• Consult a variety of online tutorials like “How to make awesome listing videos” and “How to shoot real estate videos” that will provide you with the main steps for creating DIY video tours. Here’s one to get you started that is especially good for Realtors but easy enough for homeowners to follow too.

Set your phone to Airplane mode while the camera’s rolling — you’d hate to get a call or text while taking the perfect footage, and have to reshoot.

Virtual Open Houses

If coronavirus fears mean sellers don’t want to allow buyers into their home, but they are comfortable with their real estate agent being there, a virtual open house is another good middle ground.

Open houses have — for the most part — been replaced with Facebook Watch Parties, Realtors tell us. The feature — which allows a number of different users to share a live video through all their profiles and with their friends and followers — enables them to feature a home and answer live questions from the audience.

The watch parties are a free Facebook service and will be available for up to 5 hours on the platform. That means even though the live portion of the party lasts for an hour, other people can join later and watch the saved version.

Safer Live Showings

A buyer is super interested. They just want that real life walkthrough. So, if the house must be shown in person, here are some guidelines, according to our Realtor friends:

  • Limit the number of people who can enter. No more than two if possible. Buyers shouldn’t bring their kids, and ideally only one of them should enter at a time.
  • Have everyone sign a coronavirus certification prior showings. Some agents are using a special form to be signed by all parties present at a showing — this includes any agents, sellers, as well as the potential buyers — representing that, to the best of their knowledge, they are not infected with and have not been exposed to the coronavirus.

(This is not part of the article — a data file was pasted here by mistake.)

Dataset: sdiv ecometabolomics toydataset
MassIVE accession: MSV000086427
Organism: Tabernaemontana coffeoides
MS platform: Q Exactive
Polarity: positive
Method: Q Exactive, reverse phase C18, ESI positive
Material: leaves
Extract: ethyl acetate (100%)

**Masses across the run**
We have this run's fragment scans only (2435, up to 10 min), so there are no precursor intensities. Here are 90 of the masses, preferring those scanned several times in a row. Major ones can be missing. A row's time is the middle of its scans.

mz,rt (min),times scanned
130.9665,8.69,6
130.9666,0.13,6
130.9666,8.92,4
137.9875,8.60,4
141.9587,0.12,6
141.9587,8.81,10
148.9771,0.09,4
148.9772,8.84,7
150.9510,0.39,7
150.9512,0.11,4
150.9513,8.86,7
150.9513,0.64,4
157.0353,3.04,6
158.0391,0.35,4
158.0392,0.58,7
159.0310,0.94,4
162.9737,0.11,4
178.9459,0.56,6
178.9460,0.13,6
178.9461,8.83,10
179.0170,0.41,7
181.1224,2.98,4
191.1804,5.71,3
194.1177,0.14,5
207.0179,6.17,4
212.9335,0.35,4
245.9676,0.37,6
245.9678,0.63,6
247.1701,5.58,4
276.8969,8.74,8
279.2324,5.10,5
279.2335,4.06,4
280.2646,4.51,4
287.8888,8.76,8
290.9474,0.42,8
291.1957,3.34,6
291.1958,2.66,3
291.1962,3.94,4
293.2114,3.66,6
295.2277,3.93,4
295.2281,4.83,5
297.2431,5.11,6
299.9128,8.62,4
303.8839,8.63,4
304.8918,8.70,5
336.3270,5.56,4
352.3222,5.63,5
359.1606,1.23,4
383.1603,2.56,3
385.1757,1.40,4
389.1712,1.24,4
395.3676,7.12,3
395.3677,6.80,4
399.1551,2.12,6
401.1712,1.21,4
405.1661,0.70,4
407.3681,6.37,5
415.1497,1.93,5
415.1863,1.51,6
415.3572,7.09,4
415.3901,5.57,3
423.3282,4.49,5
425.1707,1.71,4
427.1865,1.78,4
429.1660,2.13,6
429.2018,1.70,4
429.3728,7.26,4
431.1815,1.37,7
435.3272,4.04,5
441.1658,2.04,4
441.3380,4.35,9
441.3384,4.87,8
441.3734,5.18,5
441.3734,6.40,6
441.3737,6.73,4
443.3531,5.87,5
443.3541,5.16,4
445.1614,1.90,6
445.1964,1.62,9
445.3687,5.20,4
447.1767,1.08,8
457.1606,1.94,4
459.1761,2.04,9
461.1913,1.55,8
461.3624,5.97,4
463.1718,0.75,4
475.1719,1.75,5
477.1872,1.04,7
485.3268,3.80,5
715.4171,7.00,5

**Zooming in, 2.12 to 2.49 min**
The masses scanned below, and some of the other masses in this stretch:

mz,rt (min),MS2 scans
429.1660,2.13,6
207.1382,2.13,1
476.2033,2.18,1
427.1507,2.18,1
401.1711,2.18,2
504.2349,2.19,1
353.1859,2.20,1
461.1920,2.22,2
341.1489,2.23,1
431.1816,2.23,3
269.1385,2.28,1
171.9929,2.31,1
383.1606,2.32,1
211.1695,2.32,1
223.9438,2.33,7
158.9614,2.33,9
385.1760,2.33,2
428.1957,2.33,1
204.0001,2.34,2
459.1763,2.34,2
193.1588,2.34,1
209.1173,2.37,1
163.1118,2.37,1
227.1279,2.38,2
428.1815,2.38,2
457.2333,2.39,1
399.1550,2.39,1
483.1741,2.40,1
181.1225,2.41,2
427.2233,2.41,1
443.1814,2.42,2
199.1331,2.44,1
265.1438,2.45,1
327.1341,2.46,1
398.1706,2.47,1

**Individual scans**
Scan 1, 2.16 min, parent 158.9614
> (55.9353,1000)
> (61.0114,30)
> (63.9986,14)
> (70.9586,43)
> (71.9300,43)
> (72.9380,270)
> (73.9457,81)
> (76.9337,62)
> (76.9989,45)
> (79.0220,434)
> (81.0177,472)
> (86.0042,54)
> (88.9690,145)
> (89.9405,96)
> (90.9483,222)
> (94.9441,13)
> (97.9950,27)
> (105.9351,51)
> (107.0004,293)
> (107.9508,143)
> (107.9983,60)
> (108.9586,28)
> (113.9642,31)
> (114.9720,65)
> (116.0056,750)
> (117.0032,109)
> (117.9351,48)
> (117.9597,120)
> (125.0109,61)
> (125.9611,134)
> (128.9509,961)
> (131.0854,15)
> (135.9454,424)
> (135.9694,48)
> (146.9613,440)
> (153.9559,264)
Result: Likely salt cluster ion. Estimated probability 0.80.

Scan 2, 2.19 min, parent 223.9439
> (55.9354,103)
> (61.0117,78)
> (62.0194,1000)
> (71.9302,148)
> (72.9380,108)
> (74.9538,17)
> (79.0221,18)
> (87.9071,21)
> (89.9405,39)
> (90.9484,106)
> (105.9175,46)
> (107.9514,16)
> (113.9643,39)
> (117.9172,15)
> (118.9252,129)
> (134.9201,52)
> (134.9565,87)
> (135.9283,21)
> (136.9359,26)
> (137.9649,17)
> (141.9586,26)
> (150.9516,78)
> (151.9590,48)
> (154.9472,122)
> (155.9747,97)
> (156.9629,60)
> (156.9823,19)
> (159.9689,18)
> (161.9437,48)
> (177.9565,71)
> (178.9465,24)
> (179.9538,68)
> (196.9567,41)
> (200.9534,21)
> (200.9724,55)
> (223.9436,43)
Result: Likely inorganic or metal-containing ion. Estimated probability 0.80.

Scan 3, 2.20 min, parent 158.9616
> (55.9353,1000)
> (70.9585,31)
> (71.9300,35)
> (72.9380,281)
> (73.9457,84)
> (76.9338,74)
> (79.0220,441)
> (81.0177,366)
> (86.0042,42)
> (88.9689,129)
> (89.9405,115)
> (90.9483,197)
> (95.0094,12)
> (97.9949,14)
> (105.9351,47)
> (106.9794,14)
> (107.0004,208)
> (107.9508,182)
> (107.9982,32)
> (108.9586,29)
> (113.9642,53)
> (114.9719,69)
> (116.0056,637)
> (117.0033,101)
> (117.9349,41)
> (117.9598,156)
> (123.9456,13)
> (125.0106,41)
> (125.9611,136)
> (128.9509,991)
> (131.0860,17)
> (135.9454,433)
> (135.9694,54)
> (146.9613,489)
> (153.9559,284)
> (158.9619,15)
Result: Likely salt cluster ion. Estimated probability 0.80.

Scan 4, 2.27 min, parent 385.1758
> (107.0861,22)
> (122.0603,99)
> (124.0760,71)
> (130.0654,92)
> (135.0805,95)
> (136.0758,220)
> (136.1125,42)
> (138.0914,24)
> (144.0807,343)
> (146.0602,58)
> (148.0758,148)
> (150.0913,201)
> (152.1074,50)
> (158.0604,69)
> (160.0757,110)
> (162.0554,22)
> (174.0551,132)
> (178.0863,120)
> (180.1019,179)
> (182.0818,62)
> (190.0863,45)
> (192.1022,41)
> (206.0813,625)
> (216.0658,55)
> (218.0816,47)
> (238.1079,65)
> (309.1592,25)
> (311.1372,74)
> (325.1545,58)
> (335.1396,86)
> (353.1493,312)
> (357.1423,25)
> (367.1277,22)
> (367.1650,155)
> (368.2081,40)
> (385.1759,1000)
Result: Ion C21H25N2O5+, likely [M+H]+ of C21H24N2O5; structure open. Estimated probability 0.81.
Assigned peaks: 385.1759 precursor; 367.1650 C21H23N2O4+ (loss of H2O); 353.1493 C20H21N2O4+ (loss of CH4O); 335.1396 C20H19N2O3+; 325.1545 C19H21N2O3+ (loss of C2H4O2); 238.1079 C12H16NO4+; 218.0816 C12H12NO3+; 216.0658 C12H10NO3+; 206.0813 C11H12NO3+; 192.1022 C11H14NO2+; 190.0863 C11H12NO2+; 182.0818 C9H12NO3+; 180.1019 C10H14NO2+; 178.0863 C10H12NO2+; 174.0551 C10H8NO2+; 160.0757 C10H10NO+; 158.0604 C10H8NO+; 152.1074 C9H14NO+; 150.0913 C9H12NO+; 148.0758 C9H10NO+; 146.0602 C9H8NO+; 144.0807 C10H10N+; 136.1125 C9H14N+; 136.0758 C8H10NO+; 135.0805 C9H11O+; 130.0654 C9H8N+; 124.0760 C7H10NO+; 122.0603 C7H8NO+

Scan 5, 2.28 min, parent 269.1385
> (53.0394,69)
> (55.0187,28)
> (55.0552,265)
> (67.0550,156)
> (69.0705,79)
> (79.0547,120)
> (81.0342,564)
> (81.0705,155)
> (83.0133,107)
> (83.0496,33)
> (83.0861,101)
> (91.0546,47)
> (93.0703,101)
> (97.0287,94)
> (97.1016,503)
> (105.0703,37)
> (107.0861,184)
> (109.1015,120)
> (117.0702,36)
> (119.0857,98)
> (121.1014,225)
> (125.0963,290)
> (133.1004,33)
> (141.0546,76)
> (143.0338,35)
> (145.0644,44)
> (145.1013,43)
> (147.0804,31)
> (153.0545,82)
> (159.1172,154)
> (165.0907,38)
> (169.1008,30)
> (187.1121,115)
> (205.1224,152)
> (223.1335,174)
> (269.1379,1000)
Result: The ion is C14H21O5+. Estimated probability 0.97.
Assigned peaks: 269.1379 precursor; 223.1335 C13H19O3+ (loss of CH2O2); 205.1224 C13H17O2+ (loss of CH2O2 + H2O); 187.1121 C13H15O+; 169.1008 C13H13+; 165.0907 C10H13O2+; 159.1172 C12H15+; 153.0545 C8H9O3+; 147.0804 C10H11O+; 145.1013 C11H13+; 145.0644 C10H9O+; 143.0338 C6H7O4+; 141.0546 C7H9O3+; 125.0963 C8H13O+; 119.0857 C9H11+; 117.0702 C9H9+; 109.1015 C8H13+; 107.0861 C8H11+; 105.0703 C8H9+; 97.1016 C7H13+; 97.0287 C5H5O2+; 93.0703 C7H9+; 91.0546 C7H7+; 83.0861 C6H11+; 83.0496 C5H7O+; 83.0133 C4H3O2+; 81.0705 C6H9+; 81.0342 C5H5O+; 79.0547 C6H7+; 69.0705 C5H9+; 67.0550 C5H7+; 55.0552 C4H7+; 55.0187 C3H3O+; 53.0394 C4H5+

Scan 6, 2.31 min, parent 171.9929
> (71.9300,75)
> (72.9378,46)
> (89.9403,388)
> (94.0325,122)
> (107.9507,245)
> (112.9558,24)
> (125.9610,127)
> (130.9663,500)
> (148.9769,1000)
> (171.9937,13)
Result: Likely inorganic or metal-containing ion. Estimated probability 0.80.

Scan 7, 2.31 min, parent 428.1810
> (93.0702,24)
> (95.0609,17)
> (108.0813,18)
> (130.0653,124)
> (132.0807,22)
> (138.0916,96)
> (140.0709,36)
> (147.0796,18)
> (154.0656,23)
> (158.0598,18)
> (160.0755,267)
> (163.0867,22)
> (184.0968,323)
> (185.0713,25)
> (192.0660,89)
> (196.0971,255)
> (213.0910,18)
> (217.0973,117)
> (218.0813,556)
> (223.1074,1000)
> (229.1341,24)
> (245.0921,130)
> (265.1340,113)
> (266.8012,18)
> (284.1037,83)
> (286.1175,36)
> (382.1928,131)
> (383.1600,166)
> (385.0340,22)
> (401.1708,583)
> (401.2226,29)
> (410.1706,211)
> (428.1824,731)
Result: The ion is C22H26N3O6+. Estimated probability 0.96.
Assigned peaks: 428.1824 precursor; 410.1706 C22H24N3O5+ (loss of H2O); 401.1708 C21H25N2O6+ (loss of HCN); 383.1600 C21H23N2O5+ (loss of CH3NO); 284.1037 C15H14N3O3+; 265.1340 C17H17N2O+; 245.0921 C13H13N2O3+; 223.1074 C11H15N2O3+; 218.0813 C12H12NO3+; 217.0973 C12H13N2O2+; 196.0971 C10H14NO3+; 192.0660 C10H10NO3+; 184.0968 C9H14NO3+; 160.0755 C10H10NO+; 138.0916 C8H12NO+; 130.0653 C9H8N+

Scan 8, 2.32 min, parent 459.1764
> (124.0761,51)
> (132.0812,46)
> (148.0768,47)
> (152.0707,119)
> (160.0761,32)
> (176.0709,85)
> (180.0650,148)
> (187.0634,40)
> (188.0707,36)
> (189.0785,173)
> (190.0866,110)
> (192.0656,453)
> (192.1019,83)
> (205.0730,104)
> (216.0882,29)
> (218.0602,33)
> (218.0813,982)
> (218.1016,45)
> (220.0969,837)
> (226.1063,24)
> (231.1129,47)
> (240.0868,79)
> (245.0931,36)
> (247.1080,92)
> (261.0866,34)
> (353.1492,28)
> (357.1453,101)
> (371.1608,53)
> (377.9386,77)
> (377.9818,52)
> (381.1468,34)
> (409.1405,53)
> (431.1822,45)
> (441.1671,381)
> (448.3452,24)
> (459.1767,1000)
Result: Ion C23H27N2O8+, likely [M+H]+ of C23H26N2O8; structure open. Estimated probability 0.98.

• Require that visitors take hygienic precautions.
  • Ask that anyone who enters protective gear such as masks, booties, and gloves, and that they sanitize their hands before entering.
  • Prepare the home for minimal touching.
  • Leave all the interior doors open, open up closets and cabinets, and turn on all the lights to minimize touching of surfaces.

Clean and disinfect before and after a showing.

While most agents and buyers are coming in taking a certain level of protective measures, the CDC still recommends preventing exposure to coronavirius as the number one way to protect yourself from getting sick. Some of the things you should do when showing a house for sale this season are:

  • Ensure you’re washing your hands often
    Use hand sanitizer that is at least 60% alcohol and rub your hands until they feel dry.
    Clean and disinfect frequently touched surfaces immediately after every showing

Follow health guidelines on coronavirus from the CDC and use cleaning products approved by the EPA for fighting against the virus.